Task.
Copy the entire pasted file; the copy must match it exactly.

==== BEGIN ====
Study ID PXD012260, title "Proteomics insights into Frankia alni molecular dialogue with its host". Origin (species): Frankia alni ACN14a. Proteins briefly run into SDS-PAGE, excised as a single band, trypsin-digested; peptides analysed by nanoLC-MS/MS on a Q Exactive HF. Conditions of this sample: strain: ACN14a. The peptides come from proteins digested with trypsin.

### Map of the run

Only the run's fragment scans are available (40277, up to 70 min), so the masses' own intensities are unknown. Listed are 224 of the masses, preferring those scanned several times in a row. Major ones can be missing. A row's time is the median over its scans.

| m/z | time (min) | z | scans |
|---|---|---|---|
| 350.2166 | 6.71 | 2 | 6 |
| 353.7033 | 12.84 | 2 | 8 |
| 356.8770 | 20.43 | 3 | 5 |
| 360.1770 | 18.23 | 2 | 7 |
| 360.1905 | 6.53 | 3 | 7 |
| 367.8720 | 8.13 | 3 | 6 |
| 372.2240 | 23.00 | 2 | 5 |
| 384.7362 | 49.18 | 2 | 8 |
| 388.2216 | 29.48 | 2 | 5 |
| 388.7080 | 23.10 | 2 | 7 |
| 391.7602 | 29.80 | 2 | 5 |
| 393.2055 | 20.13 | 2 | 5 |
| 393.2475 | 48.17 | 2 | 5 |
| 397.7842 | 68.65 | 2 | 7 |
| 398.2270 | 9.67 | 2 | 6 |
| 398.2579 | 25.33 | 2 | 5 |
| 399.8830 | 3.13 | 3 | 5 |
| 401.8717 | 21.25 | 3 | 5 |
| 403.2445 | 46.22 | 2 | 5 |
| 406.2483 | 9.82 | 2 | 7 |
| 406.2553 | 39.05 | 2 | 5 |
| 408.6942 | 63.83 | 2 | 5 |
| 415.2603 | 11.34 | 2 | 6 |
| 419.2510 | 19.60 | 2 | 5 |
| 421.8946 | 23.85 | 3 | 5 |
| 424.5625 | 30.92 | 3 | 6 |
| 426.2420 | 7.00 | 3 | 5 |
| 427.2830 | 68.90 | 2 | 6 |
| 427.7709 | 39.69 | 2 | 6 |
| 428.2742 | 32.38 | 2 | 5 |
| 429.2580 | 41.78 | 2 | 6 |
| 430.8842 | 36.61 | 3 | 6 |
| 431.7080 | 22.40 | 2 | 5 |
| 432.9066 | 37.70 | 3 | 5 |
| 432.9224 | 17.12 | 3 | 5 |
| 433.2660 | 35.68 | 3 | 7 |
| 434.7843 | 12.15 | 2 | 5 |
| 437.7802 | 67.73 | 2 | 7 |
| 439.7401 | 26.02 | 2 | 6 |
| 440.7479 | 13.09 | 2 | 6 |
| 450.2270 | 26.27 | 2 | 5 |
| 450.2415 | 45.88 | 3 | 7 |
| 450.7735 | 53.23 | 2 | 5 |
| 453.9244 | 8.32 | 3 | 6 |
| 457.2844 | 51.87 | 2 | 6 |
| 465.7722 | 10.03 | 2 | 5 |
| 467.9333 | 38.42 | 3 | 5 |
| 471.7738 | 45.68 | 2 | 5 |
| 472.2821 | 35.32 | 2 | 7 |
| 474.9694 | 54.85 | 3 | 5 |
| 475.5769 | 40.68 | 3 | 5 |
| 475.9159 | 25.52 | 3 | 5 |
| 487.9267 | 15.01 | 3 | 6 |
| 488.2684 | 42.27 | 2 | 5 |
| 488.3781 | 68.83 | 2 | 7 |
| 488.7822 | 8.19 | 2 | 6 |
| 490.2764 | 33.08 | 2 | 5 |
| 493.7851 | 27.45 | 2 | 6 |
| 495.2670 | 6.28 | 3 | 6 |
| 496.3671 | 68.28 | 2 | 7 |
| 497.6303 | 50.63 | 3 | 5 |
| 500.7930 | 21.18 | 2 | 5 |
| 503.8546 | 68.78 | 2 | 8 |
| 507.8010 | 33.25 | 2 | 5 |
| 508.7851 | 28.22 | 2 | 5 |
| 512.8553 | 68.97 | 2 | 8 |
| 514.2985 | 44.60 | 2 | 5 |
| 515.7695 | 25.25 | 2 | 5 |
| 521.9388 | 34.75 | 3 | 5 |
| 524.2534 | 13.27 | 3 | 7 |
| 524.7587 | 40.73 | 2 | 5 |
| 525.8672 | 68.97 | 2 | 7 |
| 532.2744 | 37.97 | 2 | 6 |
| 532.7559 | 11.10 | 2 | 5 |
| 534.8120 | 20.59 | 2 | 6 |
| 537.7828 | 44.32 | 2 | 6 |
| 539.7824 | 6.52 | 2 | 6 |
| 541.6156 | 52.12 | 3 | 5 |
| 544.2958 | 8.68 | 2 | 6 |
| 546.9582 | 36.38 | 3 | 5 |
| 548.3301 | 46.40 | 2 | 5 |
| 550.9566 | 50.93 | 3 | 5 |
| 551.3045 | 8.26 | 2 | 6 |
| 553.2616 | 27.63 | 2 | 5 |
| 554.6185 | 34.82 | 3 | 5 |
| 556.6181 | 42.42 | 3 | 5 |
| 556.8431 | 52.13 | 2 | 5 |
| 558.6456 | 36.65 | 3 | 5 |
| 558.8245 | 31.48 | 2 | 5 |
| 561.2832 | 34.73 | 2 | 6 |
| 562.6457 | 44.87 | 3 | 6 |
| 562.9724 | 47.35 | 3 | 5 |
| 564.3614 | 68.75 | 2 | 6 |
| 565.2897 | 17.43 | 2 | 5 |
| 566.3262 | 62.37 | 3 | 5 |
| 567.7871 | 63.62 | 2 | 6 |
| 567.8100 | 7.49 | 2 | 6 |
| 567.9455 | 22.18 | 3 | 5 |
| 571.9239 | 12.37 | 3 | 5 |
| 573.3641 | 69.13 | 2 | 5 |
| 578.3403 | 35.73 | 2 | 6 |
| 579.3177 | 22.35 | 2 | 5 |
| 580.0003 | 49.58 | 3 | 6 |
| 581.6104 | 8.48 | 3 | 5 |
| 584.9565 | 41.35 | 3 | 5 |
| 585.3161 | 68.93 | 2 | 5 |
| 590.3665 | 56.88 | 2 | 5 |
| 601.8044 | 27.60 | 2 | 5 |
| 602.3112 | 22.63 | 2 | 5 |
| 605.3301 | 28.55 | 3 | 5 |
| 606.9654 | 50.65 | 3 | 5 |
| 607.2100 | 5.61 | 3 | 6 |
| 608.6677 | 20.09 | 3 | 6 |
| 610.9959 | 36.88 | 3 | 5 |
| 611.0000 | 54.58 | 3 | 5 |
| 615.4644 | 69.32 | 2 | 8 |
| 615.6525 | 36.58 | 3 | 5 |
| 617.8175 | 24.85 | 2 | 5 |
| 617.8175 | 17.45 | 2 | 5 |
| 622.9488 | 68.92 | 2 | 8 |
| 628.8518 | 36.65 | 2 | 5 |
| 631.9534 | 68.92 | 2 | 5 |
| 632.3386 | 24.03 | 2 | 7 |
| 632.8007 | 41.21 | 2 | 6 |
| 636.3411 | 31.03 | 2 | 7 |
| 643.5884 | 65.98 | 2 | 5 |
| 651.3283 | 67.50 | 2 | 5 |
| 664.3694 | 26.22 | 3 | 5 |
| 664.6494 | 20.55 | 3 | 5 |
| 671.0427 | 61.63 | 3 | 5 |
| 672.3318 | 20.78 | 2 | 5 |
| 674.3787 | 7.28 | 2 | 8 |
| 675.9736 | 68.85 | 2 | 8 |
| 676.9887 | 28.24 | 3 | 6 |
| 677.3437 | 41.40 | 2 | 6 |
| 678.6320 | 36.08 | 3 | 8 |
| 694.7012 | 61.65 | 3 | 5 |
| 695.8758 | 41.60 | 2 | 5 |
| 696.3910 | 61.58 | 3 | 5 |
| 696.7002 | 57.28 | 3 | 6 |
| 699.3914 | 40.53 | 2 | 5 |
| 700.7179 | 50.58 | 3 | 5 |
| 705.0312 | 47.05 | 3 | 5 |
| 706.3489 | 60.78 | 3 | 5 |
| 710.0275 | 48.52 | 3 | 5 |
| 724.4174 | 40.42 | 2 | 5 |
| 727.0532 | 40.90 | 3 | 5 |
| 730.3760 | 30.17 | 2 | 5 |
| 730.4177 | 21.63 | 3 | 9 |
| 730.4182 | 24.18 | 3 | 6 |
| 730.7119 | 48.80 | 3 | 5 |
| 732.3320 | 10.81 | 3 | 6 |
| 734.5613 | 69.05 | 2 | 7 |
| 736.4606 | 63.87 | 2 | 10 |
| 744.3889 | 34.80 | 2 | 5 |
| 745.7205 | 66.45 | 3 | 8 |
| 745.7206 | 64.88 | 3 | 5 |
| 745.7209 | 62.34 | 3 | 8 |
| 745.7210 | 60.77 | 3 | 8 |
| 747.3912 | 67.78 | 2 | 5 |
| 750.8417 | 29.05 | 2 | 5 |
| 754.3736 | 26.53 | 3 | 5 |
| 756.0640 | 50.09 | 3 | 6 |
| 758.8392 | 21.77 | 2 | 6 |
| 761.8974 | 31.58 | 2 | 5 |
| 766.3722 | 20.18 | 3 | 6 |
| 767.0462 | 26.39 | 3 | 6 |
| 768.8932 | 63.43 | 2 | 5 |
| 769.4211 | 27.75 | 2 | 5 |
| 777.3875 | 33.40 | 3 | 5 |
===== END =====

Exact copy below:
Study ID PXD012260, title "Proteomics insights into Frankia alni molecular dialogue with its host". Origin (species): Frankia alni ACN14a. Proteins briefly run into SDS-PAGE, excised as a single band, trypsin-digested; peptides analysed by nanoLC-MS/MS on a Q Exactive HF. Conditions of this sample: strain: ACN14a. The peptides come from proteins digested with trypsin.

### Map of the run

Only the run's fragment scans are available (40277, up to 70 min), so the masses' own intensities are unknown. Listed are 224 of the masses, preferring those scanned several times in a row. Major ones can be missing. A row's time is the median over its scans.

| m/z | time (min) | z | scans |
|---|---|---|---|
| 350.2166 | 6.71 | 2 | 6 |
| 353.7033 | 12.84 | 2 | 8 |
| 356.8770 | 20.43 | 3 | 5 |
| 360.1770 | 18.23 | 2 | 7 |
| 360.1905 | 6.53 | 3 | 7 |
| 367.8720 | 8.13 | 3 | 6 |
| 372.2240 | 23.00 | 2 | 5 |
| 384.7362 | 49.18 | 2 | 8 |
| 388.2216 | 29.48 | 2 | 5 |
| 388.7080 | 23.10 | 2 | 7 |
| 391.7602 | 29.80 | 2 | 5 |
| 393.2055 | 20.13 | 2 | 5 |
| 393.2475 | 48.17 | 2 | 5 |
| 397.7842 | 68.65 | 2 | 7 |
| 398.2270 | 9.67 | 2 | 6 |
| 398.2579 | 25.33 | 2 | 5 |
| 399.8830 | 3.13 | 3 | 5 |
| 401.8717 | 21.25 | 3 | 5 |
| 403.2445 | 46.22 | 2 | 5 |
| 406.2483 | 9.82 | 2 | 7 |
| 406.2553 | 39.05 | 2 | 5 |
| 408.6942 | 63.83 | 2 | 5 |
| 415.2603 | 11.34 | 2 | 6 |
| 419.2510 | 19.60 | 2 | 5 |
| 421.8946 | 23.85 | 3 | 5 |
| 424.5625 | 30.92 | 3 | 6 |
| 426.2420 | 7.00 | 3 | 5 |
| 427.2830 | 68.90 | 2 | 6 |
| 427.7709 | 39.69 | 2 | 6 |
| 428.2742 | 32.38 | 2 | 5 |
| 429.2580 | 41.78 | 2 | 6 |
| 430.8842 | 36.61 | 3 | 6 |
| 431.7080 | 22.40 | 2 | 5 |
| 432.9066 | 37.70 | 3 | 5 |
| 432.9224 | 17.12 | 3 | 5 |
| 433.2660 | 35.68 | 3 | 7 |
| 434.7843 | 12.15 | 2 | 5 |
| 437.7802 | 67.73 | 2 | 7 |
| 439.7401 | 26.02 | 2 | 6 |
| 440.7479 | 13.09 | 2 | 6 |
| 450.2270 | 26.27 | 2 | 5 |
| 450.2415 | 45.88 | 3 | 7 |
| 450.7735 | 53.23 | 2 | 5 |
| 453.9244 | 8.32 | 3 | 6 |
| 457.2844 | 51.87 | 2 | 6 |
| 465.7722 | 10.03 | 2 | 5 |
| 467.9333 | 38.42 | 3 | 5 |
| 471.7738 | 45.68 | 2 | 5 |
| 472.2821 | 35.32 | 2 | 7 |
| 474.9694 | 54.85 | 3 | 5 |
| 475.5769 | 40.68 | 3 | 5 |
| 475.9159 | 25.52 | 3 | 5 |
| 487.9267 | 15.01 | 3 | 6 |
| 488.2684 | 42.27 | 2 | 5 |
| 488.3781 | 68.83 | 2 | 7 |
| 488.7822 | 8.19 | 2 | 6 |
| 490.2764 | 33.08 | 2 | 5 |
| 493.7851 | 27.45 | 2 | 6 |
| 495.2670 | 6.28 | 3 | 6 |
| 496.3671 | 68.28 | 2 | 7 |
| 497.6303 | 50.63 | 3 | 5 |
| 500.7930 | 21.18 | 2 | 5 |
| 503.8546 | 68.78 | 2 | 8 |
| 507.8010 | 33.25 | 2 | 5 |
| 508.7851 | 28.22 | 2 | 5 |
| 512.8553 | 68.97 | 2 | 8 |
| 514.2985 | 44.60 | 2 | 5 |
| 515.7695 | 25.25 | 2 | 5 |
| 521.9388 | 34.75 | 3 | 5 |
| 524.2534 | 13.27 | 3 | 7 |
| 524.7587 | 40.73 | 2 | 5 |
| 525.8672 | 68.97 | 2 | 7 |
| 532.2744 | 37.97 | 2 | 6 |
| 532.7559 | 11.10 | 2 | 5 |
| 534.8120 | 20.59 | 2 | 6 |
| 537.7828 | 44.32 | 2 | 6 |
| 539.7824 | 6.52 | 2 | 6 |
| 541.6156 | 52.12 | 3 | 5 |
| 544.2958 | 8.68 | 2 | 6 |
| 546.9582 | 36.38 | 3 | 5 |
| 548.3301 | 46.40 | 2 | 5 |
| 550.9566 | 50.93 | 3 | 5 |
| 551.3045 | 8.26 | 2 | 6 |
| 553.2616 | 27.63 | 2 | 5 |
| 554.6185 | 34.82 | 3 | 5 |
| 556.6181 | 42.42 | 3 | 5 |
| 556.8431 | 52.13 | 2 | 5 |
| 558.6456 | 36.65 | 3 | 5 |
| 558.8245 | 31.48 | 2 | 5 |
| 561.2832 | 34.73 | 2 | 6 |
| 562.6457 | 44.87 | 3 | 6 |
| 562.9724 | 47.35 | 3 | 5 |
| 564.3614 | 68.75 | 2 | 6 |
| 565.2897 | 17.43 | 2 | 5 |
| 566.3262 | 62.37 | 3 | 5 |
| 567.7871 | 63.62 | 2 | 6 |
| 567.8100 | 7.49 | 2 | 6 |
| 567.9455 | 22.18 | 3 | 5 |
| 571.9239 | 12.37 | 3 | 5 |
| 573.3641 | 69.13 | 2 | 5 |
| 578.3403 | 35.73 | 2 | 6 |
| 579.3177 | 22.35 | 2 | 5 |
| 580.0003 | 49.58 | 3 | 6 |
| 581.6104 | 8.48 | 3 | 5 |
| 584.9565 | 41.35 | 3 | 5 |
| 585.3161 | 68.93 | 2 | 5 |
| 590.3665 | 56.88 | 2 | 5 |
| 601.8044 | 27.60 | 2 | 5 |
| 602.3112 | 22.63 | 2 | 5 |
| 605.3301 | 28.55 | 3 | 5 |
| 606.9654 | 50.65 | 3 | 5 |
| 607.2100 | 5.61 | 3 | 6 |
| 608.6677 | 20.09 | 3 | 6 |
| 610.9959 | 36.88 | 3 | 5 |
| 611.0000 | 54.58 | 3 | 5 |
| 615.4644 | 69.32 | 2 | 8 |
| 615.6525 | 36.58 | 3 | 5 |
| 617.8175 | 24.85 | 2 | 5 |
| 617.8175 | 17.45 | 2 | 5 |
| 622.9488 | 68.92 | 2 | 8 |
| 628.8518 | 36.65 | 2 | 5 |
| 631.9534 | 68.92 | 2 | 5 |
| 632.3386 | 24.03 | 2 | 7 |
| 632.8007 | 41.21 | 2 | 6 |
| 636.3411 | 31.03 | 2 | 7 |
| 643.5884 | 65.98 | 2 | 5 |
| 651.3283 | 67.50 | 2 | 5 |
| 664.3694 | 26.22 | 3 | 5 |
| 664.6494 | 20.55 | 3 | 5 |
| 671.0427 | 61.63 | 3 | 5 |
| 672.3318 | 20.78 | 2 | 5 |
| 674.3787 | 7.28 | 2 | 8 |
| 675.9736 | 68.85 | 2 | 8 |
| 676.9887 | 28.24 | 3 | 6 |
| 677.3437 | 41.40 | 2 | 6 |
| 678.6320 | 36.08 | 3 | 8 |
| 694.7012 | 61.65 | 3 | 5 |
| 695.8758 | 41.60 | 2 | 5 |
| 696.3910 | 61.58 | 3 | 5 |
| 696.7002 | 57.28 | 3 | 6 |
| 699.3914 | 40.53 | 2 | 5 |
| 700.7179 | 50.58 | 3 | 5 |
| 705.0312 | 47.05 | 3 | 5 |
| 706.3489 | 60.78 | 3 | 5 |
| 710.0275 | 48.52 | 3 | 5 |
| 724.4174 | 40.42 | 2 | 5 |
| 727.0532 | 40.90 | 3 | 5 |
| 730.3760 | 30.17 | 2 | 5 |
| 730.4177 | 21.63 | 3 | 9 |
| 730.4182 | 24.18 | 3 | 6 |
| 730.7119 | 48.80 | 3 | 5 |
| 732.3320 | 10.81 | 3 | 6 |
| 734.5613 | 69.05 | 2 | 7 |
| 736.4606 | 63.87 | 2 | 10 |
| 744.3889 | 34.80 | 2 | 5 |
| 745.7205 | 66.45 | 3 | 8 |
| 745.7206 | 64.88 | 3 | 5 |
| 745.7209 | 62.34 | 3 | 8 |
| 745.7210 | 60.77 | 3 | 8 |
| 747.3912 | 67.78 | 2 | 5 |
| 750.8417 | 29.05 | 2 | 5 |
| 754.3736 | 26.53 | 3 | 5 |
| 756.0640 | 50.09 | 3 | 6 |
| 758.8392 | 21.77 | 2 | 6 |
| 761.8974 | 31.58 | 2 | 5 |
| 766.3722 | 20.18 | 3 | 6 |
| 767.0462 | 26.39 | 3 | 6 |
| 768.8932 | 63.43 | 2 | 5 |
| 769.4211 | 27.75 | 2 | 5 |
| 777.3875 | 33.40 | 3 | 5 |